Capitalmind
Capitalmind
Actionable insights on equities, fixed-income, macros and personal finance Start 14-Days Free Trial
Actionable investing insights Get Free Trial
Charts & Analysis

Chart: The Nifty Hasn't Kept Pace With Inflation Since 2008

At Capital Mind we often do off-beat analysis of the markets. One of the things we do often, perhaps not often enough, is the concept of inflation adjusted returns. If you invested in the Nifty and it went up 10%, but inflation was 10% too, what would your “real return” be? Answer: zero. You haven’t increased your purchasing power one little bit. That means your inflation adjusted return is zero.

But in this we have to understand nuances. When you invest in the Nifty, you don’t realize that you actually get dividends as well. These add to your return, and can be significant. Therefore we have to consider another adjustment for dividends as well, and to keep things simple, let’s just assume that dividends are reinvested into the Nifty. There is data for this, from the NSE, called the “Total Returns Index”.

[blurb-capmind-prem]

Using that, we can calculate long term inflation adjusted, dividend reinvested returns of the Nifty. Which means, if you had Rs. 100 in 2000 and invested it in the Nifty, how much would it have grown to, and how much could it buy now in terms of the purchasing power of year 2000?

Answer: 2.4 times more, but the graph will surprise you.

image

In “nominal” terms, the Nifty investment has moved from Rs. 10,000 to Rs. 65,422 – a 6.5x gain in 15 years.

In “real” terms, the Nifty has moved up from 10,000 to Rs. 24,326. This is a good return, but here’s the catch: It’s still lower than the number we saw in 2008! That means, the recent rise in the Nifty hasn’t even kept pace with the rise in purchasing power in the last 7 years. In fact, you put Rs. 10,000 on Jan 01, 2008 into the Nifty, the real return is horrible – you will only have a purchasing power of Rs. 7,600 today.

imageThe Nifty needs to rise a lot for it to reach a new “purchasing power” high. No wonder it doesn’t feel like the heady times of 2007-08 – we are still recovering from that time, and we are now at the highs we were in 2010.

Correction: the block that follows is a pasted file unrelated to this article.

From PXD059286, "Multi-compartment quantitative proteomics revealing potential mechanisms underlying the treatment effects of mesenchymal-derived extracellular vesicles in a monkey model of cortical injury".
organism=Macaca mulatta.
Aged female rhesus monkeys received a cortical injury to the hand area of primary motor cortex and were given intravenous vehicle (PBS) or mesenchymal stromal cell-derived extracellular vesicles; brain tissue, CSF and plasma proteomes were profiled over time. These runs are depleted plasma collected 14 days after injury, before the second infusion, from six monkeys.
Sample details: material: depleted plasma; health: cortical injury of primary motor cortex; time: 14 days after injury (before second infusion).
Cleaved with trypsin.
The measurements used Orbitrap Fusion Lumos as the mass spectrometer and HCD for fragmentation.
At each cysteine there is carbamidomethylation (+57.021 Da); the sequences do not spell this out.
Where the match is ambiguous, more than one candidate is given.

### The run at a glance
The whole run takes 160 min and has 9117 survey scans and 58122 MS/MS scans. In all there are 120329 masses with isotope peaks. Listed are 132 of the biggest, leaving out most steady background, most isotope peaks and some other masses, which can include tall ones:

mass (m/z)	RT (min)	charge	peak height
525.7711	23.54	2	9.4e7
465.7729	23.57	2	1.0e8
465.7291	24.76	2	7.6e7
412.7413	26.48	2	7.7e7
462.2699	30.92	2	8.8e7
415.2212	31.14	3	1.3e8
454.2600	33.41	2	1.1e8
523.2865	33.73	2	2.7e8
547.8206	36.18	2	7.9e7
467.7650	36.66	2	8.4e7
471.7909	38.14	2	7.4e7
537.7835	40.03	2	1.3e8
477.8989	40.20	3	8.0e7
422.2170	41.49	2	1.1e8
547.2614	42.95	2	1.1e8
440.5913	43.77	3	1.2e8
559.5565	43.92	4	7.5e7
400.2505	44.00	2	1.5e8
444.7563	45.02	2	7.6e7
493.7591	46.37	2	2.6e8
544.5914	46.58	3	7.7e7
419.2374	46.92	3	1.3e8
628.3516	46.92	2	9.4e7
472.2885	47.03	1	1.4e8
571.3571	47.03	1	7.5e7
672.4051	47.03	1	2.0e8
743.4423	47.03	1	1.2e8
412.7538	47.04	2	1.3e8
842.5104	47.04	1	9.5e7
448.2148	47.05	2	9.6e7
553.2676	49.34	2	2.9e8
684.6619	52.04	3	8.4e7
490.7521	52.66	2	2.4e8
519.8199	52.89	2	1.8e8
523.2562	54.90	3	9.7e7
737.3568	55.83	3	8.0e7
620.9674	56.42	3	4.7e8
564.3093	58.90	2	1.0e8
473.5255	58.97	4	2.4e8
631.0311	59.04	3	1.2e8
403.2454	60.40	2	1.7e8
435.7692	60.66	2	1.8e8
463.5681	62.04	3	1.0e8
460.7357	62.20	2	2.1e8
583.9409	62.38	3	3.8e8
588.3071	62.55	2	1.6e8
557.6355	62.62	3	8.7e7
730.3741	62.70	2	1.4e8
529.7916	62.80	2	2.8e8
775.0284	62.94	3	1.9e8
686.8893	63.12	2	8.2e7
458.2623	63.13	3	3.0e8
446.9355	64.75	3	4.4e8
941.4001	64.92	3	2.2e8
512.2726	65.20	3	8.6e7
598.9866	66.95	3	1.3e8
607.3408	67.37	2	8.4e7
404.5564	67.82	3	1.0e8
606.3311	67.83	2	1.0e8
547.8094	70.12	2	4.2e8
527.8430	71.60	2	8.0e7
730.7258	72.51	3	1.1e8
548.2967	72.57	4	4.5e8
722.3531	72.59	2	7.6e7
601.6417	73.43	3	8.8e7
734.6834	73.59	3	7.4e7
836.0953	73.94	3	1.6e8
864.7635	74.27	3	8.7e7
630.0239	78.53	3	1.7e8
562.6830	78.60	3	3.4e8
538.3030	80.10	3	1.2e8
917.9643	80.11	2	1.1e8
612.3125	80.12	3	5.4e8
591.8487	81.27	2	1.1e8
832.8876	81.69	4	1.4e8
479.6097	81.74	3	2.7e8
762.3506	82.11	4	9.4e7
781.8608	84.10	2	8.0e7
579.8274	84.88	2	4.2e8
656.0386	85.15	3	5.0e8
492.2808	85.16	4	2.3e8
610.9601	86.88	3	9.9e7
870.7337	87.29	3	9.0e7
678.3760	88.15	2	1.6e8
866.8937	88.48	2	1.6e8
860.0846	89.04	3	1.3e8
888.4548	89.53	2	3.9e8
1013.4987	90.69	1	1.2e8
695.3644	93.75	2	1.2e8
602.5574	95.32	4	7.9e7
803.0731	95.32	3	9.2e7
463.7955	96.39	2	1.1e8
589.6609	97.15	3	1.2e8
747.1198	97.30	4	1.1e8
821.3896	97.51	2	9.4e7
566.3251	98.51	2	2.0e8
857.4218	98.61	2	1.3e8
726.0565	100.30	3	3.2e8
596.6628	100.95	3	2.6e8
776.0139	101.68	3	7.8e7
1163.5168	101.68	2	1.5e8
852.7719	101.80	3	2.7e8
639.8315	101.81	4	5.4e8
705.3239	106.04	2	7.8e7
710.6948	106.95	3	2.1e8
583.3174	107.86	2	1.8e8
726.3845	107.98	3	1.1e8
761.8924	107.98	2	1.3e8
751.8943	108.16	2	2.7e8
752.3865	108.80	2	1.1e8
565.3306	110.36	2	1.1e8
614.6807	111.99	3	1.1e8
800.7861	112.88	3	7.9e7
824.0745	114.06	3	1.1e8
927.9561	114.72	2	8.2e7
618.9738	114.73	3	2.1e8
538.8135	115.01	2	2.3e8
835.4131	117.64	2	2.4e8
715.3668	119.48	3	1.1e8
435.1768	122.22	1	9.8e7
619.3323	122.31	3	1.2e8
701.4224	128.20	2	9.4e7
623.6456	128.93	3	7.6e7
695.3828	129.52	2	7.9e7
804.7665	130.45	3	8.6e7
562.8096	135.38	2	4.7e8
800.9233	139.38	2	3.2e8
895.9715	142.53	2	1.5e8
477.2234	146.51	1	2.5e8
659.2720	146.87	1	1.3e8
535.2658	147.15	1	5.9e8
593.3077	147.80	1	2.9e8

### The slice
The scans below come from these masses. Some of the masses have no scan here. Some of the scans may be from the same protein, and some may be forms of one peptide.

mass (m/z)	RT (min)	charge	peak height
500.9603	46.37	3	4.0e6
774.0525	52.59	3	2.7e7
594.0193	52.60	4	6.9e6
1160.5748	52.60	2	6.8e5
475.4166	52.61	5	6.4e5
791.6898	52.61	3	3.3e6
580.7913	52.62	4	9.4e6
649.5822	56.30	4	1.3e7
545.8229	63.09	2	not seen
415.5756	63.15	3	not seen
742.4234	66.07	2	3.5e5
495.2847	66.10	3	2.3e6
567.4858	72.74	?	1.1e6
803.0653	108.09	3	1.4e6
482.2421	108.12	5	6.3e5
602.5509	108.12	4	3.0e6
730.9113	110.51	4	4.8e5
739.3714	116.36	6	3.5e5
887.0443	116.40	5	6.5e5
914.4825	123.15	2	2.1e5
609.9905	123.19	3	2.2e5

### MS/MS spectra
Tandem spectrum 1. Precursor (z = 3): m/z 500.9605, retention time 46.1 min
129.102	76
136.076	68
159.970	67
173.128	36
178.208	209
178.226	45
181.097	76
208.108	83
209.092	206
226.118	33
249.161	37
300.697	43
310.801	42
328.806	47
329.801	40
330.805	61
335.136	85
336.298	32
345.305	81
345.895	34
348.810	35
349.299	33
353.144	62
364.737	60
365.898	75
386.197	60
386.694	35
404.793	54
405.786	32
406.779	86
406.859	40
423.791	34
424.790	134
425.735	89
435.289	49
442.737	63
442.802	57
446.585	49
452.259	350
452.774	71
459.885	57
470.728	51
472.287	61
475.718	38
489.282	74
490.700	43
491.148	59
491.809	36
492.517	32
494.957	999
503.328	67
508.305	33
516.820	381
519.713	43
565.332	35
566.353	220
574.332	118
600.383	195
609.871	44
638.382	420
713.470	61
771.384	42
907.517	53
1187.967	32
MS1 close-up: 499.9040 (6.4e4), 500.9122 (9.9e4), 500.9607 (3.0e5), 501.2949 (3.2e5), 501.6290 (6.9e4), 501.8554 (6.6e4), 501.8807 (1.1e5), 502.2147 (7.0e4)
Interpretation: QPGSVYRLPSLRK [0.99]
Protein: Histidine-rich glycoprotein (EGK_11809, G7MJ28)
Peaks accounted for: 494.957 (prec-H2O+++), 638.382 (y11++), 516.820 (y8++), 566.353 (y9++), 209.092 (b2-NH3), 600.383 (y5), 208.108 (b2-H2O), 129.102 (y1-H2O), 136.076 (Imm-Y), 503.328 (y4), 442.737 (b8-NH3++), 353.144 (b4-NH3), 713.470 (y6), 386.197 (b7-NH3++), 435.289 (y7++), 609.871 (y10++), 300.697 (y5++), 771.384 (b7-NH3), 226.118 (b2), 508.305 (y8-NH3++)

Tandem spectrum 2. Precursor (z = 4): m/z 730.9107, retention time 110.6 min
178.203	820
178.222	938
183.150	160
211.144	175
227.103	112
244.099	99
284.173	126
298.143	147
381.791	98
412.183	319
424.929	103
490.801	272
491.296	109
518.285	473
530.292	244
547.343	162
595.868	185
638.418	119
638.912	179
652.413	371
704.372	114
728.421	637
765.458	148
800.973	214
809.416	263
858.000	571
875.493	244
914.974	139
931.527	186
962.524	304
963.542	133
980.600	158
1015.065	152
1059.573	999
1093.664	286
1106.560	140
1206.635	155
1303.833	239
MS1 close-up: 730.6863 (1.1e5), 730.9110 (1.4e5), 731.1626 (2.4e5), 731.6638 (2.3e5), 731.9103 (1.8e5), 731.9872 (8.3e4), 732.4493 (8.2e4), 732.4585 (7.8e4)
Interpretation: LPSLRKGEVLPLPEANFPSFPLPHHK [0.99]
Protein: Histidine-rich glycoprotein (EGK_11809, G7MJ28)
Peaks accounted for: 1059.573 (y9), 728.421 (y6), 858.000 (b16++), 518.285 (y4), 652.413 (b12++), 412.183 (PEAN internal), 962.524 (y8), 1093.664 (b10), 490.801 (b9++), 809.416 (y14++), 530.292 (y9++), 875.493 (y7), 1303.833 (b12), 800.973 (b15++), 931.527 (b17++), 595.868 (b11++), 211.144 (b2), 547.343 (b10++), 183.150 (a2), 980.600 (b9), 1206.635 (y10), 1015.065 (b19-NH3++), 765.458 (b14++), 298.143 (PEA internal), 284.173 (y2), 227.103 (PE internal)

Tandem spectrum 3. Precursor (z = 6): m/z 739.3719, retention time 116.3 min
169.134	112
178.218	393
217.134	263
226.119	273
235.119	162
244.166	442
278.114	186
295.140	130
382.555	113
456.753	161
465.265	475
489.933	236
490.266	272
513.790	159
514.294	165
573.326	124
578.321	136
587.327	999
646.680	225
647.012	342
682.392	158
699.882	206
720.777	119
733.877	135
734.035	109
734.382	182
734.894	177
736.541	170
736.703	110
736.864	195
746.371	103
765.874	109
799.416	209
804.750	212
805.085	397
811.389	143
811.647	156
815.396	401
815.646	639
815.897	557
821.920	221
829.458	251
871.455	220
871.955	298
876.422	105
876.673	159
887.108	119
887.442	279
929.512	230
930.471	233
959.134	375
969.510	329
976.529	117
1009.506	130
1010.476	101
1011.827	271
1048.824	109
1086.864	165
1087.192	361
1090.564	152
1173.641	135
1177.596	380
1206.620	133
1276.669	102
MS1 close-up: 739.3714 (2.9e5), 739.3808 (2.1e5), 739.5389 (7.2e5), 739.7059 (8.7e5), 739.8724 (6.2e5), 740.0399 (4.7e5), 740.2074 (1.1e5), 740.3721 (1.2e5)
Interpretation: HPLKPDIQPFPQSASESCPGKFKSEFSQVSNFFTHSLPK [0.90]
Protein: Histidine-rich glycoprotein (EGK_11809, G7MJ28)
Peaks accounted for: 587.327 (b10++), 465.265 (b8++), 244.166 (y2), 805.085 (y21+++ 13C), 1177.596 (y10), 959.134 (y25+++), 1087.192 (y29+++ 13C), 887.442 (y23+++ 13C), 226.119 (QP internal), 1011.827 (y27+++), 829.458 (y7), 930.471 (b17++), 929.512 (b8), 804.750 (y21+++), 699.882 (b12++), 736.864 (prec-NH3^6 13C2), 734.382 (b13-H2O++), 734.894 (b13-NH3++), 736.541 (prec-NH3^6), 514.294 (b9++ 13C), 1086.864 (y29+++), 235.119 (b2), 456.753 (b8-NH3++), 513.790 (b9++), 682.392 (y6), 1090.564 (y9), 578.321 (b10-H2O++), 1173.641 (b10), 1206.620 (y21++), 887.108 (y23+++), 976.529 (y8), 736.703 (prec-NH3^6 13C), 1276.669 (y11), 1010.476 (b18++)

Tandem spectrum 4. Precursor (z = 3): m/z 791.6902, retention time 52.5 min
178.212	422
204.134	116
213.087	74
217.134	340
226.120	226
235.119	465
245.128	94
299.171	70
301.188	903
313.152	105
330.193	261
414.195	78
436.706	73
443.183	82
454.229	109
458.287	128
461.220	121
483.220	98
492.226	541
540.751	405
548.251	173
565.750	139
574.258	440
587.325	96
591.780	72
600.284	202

Subscribe to Capital Mind:

To subscribe to new posts by email, once a day, delivered to your Inbox:

[wysija_form id=”1″]

Also, do check out Capital Mind Premium , where we provide high quality analysis on macro, fixed income and stocks. Also see our portfolio which has given stellar returns in our year, trade by trade as we progress. Take a 30-day trial:

[wysija_form id=”2″]

  • Mehul says:

    Interesting analysis Deepak. As always.
    And this is when retail investors are getting comfortable with their FPs’ pitch of only equities being an inflation beating asset class.
    So, actually which asset class gave any inflation beating / real returns in 2008-today period?

  • K.S.Saravanan says:

    if one invested at top of 2008 then he still to get return against adjusted inflation. But many Mutual fund executives tell if one invest for minimum 10 years then he can beat inflation. This means one has to wait for 2018.. Again if we take 2018 year low I still doubt whether he can get real return.
    These type analysis would help the “WORST CASE SCENARIO”

  • Vineet says:

    And one must remember that CPI typically understates inflation. It’s about 1~2% higher, some would even say 3~4%.

  • Dhiraj says:

    I guess the question is were equity large cap funds Still the best performing asset class among g sec funds, income funds, FMPs, gold ETFs adjusted for expense ratios.

  • Shan says:

    But the Nifty Jr has risen 67.2% in absolute terms compared to the Nifty’s 34.5% since Jan 1 2008. That’s a really huge difference. I think Indian large caps tend to be very overvalued in general and don’t give a great return (although of course the volatility is lower). The midcaps, though, that’s where the magic is. If you have a long term horizon and are ok with volatility, the Nifty Jr is a better index to invest in rather than the Nifty.

  • This is despite Index replacing losers with new winners. If you take the same 50 companies of Nifty during 2000 and compare to now, it would have fared even worse. Most of that damage is from 2009 to 2014. Stocks under performed and inflation was 10%+ for few years. The gap widened as your chart shows.
    But in 2015 inflation is coming down. If stocks make a come back, it would show some recovery.

  • shinu says:

    Wrong interpretation I would say… a 20 PE 2015 is definitely better than a 28 PE 2008 for any investor (not speculator) which is 40% below the exuberant market which is hardly growing at 15% yoy.

  • swami says:

    This is fairly biased and a little stupid analysis. Picking up a single point of time in dec 2007 is like exaggerating the point too much, as if the world all invested in the market during those few months. Based on the chart, the key take away is that despite the heady inflation for last 3-4 years, the equity has been able to protect investors. Its a well known fact that equity doesnt do well during high inflationary periods. I am actually surprised that equity did this well.